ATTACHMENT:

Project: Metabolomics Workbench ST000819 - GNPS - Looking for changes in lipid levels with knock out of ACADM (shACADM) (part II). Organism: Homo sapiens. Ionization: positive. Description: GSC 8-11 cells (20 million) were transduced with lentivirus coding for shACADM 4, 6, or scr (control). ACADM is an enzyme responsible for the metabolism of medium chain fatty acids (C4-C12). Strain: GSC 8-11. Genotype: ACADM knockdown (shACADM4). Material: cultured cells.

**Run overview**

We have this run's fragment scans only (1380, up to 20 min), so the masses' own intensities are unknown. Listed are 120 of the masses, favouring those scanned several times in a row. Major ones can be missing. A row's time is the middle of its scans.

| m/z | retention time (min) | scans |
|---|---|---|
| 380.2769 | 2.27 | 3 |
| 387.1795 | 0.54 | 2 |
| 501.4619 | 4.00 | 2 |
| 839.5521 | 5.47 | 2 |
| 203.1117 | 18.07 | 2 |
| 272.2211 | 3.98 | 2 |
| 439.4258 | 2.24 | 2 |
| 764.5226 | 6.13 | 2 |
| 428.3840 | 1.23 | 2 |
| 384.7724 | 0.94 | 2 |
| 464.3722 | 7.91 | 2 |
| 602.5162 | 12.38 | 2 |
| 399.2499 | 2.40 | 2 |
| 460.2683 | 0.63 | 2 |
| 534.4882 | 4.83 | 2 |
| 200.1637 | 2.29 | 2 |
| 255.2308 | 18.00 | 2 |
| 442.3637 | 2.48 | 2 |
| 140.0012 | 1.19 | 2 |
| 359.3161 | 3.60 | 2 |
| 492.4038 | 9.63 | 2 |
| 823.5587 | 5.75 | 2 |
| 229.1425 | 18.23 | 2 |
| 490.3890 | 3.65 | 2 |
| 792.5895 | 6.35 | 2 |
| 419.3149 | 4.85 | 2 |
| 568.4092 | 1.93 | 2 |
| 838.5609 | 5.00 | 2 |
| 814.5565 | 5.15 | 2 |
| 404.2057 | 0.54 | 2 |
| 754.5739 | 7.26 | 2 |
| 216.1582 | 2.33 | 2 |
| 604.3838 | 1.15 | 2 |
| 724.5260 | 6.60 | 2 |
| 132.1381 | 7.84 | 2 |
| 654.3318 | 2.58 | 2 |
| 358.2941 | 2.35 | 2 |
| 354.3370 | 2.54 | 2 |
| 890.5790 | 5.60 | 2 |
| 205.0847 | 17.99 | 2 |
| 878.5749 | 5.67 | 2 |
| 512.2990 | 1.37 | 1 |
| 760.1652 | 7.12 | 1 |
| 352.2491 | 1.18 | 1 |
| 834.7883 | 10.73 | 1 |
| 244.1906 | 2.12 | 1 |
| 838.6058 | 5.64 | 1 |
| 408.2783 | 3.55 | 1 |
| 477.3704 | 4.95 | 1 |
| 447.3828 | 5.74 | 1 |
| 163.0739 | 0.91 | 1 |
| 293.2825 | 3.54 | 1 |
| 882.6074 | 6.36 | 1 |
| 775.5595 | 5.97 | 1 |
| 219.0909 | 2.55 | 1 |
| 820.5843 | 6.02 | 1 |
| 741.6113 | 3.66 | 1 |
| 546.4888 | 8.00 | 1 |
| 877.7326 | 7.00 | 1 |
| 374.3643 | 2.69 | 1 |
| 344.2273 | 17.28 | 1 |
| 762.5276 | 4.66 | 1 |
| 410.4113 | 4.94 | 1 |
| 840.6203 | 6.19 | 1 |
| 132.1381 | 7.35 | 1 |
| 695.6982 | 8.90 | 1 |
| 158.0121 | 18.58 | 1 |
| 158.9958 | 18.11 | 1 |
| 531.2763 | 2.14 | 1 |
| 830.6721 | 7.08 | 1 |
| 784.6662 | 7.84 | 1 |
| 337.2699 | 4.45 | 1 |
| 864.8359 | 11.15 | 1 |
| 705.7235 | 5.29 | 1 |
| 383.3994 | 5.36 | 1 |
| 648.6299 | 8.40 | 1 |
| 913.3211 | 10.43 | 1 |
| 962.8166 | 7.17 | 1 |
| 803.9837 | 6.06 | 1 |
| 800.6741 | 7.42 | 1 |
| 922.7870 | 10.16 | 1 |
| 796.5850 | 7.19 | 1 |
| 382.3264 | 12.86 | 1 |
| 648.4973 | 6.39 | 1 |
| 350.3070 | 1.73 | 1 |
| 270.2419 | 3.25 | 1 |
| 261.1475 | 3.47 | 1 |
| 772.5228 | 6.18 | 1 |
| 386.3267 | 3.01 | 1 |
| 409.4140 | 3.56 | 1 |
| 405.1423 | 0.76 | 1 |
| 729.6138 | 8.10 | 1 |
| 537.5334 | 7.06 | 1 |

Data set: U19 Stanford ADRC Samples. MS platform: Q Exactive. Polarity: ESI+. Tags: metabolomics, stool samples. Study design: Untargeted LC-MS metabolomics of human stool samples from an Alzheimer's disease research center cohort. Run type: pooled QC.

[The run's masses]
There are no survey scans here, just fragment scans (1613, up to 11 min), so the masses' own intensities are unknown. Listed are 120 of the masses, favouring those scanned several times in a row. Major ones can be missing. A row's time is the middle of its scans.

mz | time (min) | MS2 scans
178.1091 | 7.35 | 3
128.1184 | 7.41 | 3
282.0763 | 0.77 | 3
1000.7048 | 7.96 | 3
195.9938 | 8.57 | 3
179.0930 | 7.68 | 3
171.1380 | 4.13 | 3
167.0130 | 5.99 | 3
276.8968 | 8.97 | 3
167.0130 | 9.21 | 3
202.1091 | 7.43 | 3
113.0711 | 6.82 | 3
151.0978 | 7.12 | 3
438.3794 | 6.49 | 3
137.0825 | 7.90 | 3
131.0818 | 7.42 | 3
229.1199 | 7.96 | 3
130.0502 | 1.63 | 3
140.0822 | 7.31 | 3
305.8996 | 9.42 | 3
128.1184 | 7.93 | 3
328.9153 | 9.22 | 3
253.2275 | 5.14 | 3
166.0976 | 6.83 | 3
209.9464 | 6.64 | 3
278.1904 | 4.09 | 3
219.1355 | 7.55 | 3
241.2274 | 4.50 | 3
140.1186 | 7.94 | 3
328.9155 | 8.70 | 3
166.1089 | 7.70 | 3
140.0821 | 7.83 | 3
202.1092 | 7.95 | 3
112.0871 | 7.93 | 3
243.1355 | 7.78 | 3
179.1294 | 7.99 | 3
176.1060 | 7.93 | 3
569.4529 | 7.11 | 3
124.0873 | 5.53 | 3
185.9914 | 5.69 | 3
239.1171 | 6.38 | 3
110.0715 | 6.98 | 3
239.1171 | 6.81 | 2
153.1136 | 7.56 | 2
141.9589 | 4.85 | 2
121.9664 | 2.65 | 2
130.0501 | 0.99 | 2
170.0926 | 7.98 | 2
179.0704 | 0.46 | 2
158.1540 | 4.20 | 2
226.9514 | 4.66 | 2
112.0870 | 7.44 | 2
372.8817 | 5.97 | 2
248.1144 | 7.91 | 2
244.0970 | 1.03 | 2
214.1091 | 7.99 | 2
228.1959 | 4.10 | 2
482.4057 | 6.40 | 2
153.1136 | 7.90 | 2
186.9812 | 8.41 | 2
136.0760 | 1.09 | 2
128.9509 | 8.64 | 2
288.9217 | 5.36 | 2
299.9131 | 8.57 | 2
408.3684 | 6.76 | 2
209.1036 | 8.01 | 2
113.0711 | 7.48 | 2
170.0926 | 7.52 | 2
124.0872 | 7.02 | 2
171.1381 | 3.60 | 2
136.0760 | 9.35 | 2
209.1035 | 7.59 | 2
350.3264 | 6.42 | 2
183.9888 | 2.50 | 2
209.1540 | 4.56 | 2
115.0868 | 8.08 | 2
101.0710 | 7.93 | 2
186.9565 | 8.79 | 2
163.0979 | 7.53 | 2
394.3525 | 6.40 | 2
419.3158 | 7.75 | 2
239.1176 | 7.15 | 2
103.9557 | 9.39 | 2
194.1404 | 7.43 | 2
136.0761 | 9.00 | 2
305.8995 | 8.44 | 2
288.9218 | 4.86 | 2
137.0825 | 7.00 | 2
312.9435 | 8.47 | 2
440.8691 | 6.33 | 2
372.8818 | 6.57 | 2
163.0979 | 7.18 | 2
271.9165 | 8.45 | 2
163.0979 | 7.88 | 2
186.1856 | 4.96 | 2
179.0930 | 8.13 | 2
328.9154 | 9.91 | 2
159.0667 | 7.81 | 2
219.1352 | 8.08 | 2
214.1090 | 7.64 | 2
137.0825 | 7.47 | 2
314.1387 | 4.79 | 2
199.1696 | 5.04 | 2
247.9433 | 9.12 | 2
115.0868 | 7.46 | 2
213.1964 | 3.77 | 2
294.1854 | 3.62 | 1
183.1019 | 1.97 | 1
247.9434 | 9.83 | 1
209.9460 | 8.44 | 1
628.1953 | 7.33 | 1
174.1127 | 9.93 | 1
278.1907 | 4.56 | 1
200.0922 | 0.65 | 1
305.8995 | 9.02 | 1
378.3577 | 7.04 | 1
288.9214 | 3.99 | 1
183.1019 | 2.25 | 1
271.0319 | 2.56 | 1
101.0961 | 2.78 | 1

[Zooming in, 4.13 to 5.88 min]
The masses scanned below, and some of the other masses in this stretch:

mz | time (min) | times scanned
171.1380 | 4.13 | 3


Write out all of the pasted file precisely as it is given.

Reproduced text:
Project: Metabolomics Workbench ST000819 - GNPS - Looking for changes in lipid levels with knock out of ACADM (shACADM) (part II). Organism: Homo sapiens. Ionization: positive. Description: GSC 8-11 cells (20 million) were transduced with lentivirus coding for shACADM 4, 6, or scr (control). ACADM is an enzyme responsible for the metabolism of medium chain fatty acids (C4-C12). Strain: GSC 8-11. Genotype: ACADM knockdown (shACADM4). Material: cultured cells.

**Run overview**

We have this run's fragment scans only (1380, up to 20 min), so the masses' own intensities are unknown. Listed are 120 of the masses, favouring those scanned several times in a row. Major ones can be missing. A row's time is the middle of its scans.

| m/z | retention time (min) | scans |
|---|---|---|
| 380.2769 | 2.27 | 3 |
| 387.1795 | 0.54 | 2 |
| 501.4619 | 4.00 | 2 |
| 839.5521 | 5.47 | 2 |
| 203.1117 | 18.07 | 2 |
| 272.2211 | 3.98 | 2 |
| 439.4258 | 2.24 | 2 |
| 764.5226 | 6.13 | 2 |
| 428.3840 | 1.23 | 2 |
| 384.7724 | 0.94 | 2 |
| 464.3722 | 7.91 | 2 |
| 602.5162 | 12.38 | 2 |
| 399.2499 | 2.40 | 2 |
| 460.2683 | 0.63 | 2 |
| 534.4882 | 4.83 | 2 |
| 200.1637 | 2.29 | 2 |
| 255.2308 | 18.00 | 2 |
| 442.3637 | 2.48 | 2 |
| 140.0012 | 1.19 | 2 |
| 359.3161 | 3.60 | 2 |
| 492.4038 | 9.63 | 2 |
| 823.5587 | 5.75 | 2 |
| 229.1425 | 18.23 | 2 |
| 490.3890 | 3.65 | 2 |
| 792.5895 | 6.35 | 2 |
| 419.3149 | 4.85 | 2 |
| 568.4092 | 1.93 | 2 |
| 838.5609 | 5.00 | 2 |
| 814.5565 | 5.15 | 2 |
| 404.2057 | 0.54 | 2 |
| 754.5739 | 7.26 | 2 |
| 216.1582 | 2.33 | 2 |
| 604.3838 | 1.15 | 2 |
| 724.5260 | 6.60 | 2 |
| 132.1381 | 7.84 | 2 |
| 654.3318 | 2.58 | 2 |
| 358.2941 | 2.35 | 2 |
| 354.3370 | 2.54 | 2 |
| 890.5790 | 5.60 | 2 |
| 205.0847 | 17.99 | 2 |
| 878.5749 | 5.67 | 2 |
| 512.2990 | 1.37 | 1 |
| 760.1652 | 7.12 | 1 |
| 352.2491 | 1.18 | 1 |
| 834.7883 | 10.73 | 1 |
| 244.1906 | 2.12 | 1 |
| 838.6058 | 5.64 | 1 |
| 408.2783 | 3.55 | 1 |
| 477.3704 | 4.95 | 1 |
| 447.3828 | 5.74 | 1 |
| 163.0739 | 0.91 | 1 |
| 293.2825 | 3.54 | 1 |
| 882.6074 | 6.36 | 1 |
| 775.5595 | 5.97 | 1 |
| 219.0909 | 2.55 | 1 |
| 820.5843 | 6.02 | 1 |
| 741.6113 | 3.66 | 1 |
| 546.4888 | 8.00 | 1 |
| 877.7326 | 7.00 | 1 |
| 374.3643 | 2.69 | 1 |
| 344.2273 | 17.28 | 1 |
| 762.5276 | 4.66 | 1 |
| 410.4113 | 4.94 | 1 |
| 840.6203 | 6.19 | 1 |
| 132.1381 | 7.35 | 1 |
| 695.6982 | 8.90 | 1 |
| 158.0121 | 18.58 | 1 |
| 158.9958 | 18.11 | 1 |
| 531.2763 | 2.14 | 1 |
| 830.6721 | 7.08 | 1 |
| 784.6662 | 7.84 | 1 |
| 337.2699 | 4.45 | 1 |
| 864.8359 | 11.15 | 1 |
| 705.7235 | 5.29 | 1 |
| 383.3994 | 5.36 | 1 |
| 648.6299 | 8.40 | 1 |
| 913.3211 | 10.43 | 1 |
| 962.8166 | 7.17 | 1 |
| 803.9837 | 6.06 | 1 |
| 800.6741 | 7.42 | 1 |
| 922.7870 | 10.16 | 1 |
| 796.5850 | 7.19 | 1 |
| 382.3264 | 12.86 | 1 |
| 648.4973 | 6.39 | 1 |
| 350.3070 | 1.73 | 1 |
| 270.2419 | 3.25 | 1 |
| 261.1475 | 3.47 | 1 |
| 772.5228 | 6.18 | 1 |
| 386.3267 | 3.01 | 1 |
| 409.4140 | 3.56 | 1 |
| 405.1423 | 0.76 | 1 |
| 729.6138 | 8.10 | 1 |
| 537.5334 | 7.06 | 1 |

Data set: U19 Stanford ADRC Samples. MS platform: Q Exactive. Polarity: ESI+. Tags: metabolomics, stool samples. Study design: Untargeted LC-MS metabolomics of human stool samples from an Alzheimer's disease research center cohort. Run type: pooled QC.

[The run's masses]
There are no survey scans here, just fragment scans (1613, up to 11 min), so the masses' own intensities are unknown. Listed are 120 of the masses, favouring those scanned several times in a row. Major ones can be missing. A row's time is the middle of its scans.

mz | time (min) | MS2 scans
178.1091 | 7.35 | 3
128.1184 | 7.41 | 3
282.0763 | 0.77 | 3
1000.7048 | 7.96 | 3
195.9938 | 8.57 | 3
179.0930 | 7.68 | 3
171.1380 | 4.13 | 3
167.0130 | 5.99 | 3
276.8968 | 8.97 | 3
167.0130 | 9.21 | 3
202.1091 | 7.43 | 3
113.0711 | 6.82 | 3
151.0978 | 7.12 | 3
438.3794 | 6.49 | 3
137.0825 | 7.90 | 3
131.0818 | 7.42 | 3
229.1199 | 7.96 | 3
130.0502 | 1.63 | 3
140.0822 | 7.31 | 3
305.8996 | 9.42 | 3
128.1184 | 7.93 | 3
328.9153 | 9.22 | 3
253.2275 | 5.14 | 3
166.0976 | 6.83 | 3
209.9464 | 6.64 | 3
278.1904 | 4.09 | 3
219.1355 | 7.55 | 3
241.2274 | 4.50 | 3
140.1186 | 7.94 | 3
328.9155 | 8.70 | 3
166.1089 | 7.70 | 3
140.0821 | 7.83 | 3
202.1092 | 7.95 | 3
112.0871 | 7.93 | 3
243.1355 | 7.78 | 3
179.1294 | 7.99 | 3
176.1060 | 7.93 | 3
569.4529 | 7.11 | 3
124.0873 | 5.53 | 3
185.9914 | 5.69 | 3
239.1171 | 6.38 | 3
110.0715 | 6.98 | 3
239.1171 | 6.81 | 2
153.1136 | 7.56 | 2
141.9589 | 4.85 | 2
121.9664 | 2.65 | 2
130.0501 | 0.99 | 2
170.0926 | 7.98 | 2
179.0704 | 0.46 | 2
158.1540 | 4.20 | 2
226.9514 | 4.66 | 2
112.0870 | 7.44 | 2
372.8817 | 5.97 | 2
248.1144 | 7.91 | 2
244.0970 | 1.03 | 2
214.1091 | 7.99 | 2
228.1959 | 4.10 | 2
482.4057 | 6.40 | 2
153.1136 | 7.90 | 2
186.9812 | 8.41 | 2
136.0760 | 1.09 | 2
128.9509 | 8.64 | 2
288.9217 | 5.36 | 2
299.9131 | 8.57 | 2
408.3684 | 6.76 | 2
209.1036 | 8.01 | 2
113.0711 | 7.48 | 2
170.0926 | 7.52 | 2
124.0872 | 7.02 | 2
171.1381 | 3.60 | 2
136.0760 | 9.35 | 2
209.1035 | 7.59 | 2
350.3264 | 6.42 | 2
183.9888 | 2.50 | 2
209.1540 | 4.56 | 2
115.0868 | 8.08 | 2
101.0710 | 7.93 | 2
186.9565 | 8.79 | 2
163.0979 | 7.53 | 2
394.3525 | 6.40 | 2
419.3158 | 7.75 | 2
239.1176 | 7.15 | 2
103.9557 | 9.39 | 2
194.1404 | 7.43 | 2
136.0761 | 9.00 | 2
305.8995 | 8.44 | 2
288.9218 | 4.86 | 2
137.0825 | 7.00 | 2
312.9435 | 8.47 | 2
440.8691 | 6.33 | 2
372.8818 | 6.57 | 2
163.0979 | 7.18 | 2
271.9165 | 8.45 | 2
163.0979 | 7.88 | 2
186.1856 | 4.96 | 2
179.0930 | 8.13 | 2
328.9154 | 9.91 | 2
159.0667 | 7.81 | 2
219.1352 | 8.08 | 2
214.1090 | 7.64 | 2
137.0825 | 7.47 | 2
314.1387 | 4.79 | 2
199.1696 | 5.04 | 2
247.9433 | 9.12 | 2
115.0868 | 7.46 | 2
213.1964 | 3.77 | 2
294.1854 | 3.62 | 1
183.1019 | 1.97 | 1
247.9434 | 9.83 | 1
209.9460 | 8.44 | 1
628.1953 | 7.33 | 1
174.1127 | 9.93 | 1
278.1907 | 4.56 | 1
200.0922 | 0.65 | 1
305.8995 | 9.02 | 1
378.3577 | 7.04 | 1
288.9214 | 3.99 | 1
183.1019 | 2.25 | 1
271.0319 | 2.56 | 1
101.0961 | 2.78 | 1

[Zooming in, 4.13 to 5.88 min]
The masses scanned below, and some of the other masses in this stretch:

mz | time (min) | times scanned
171.1380 | 4.13 | 3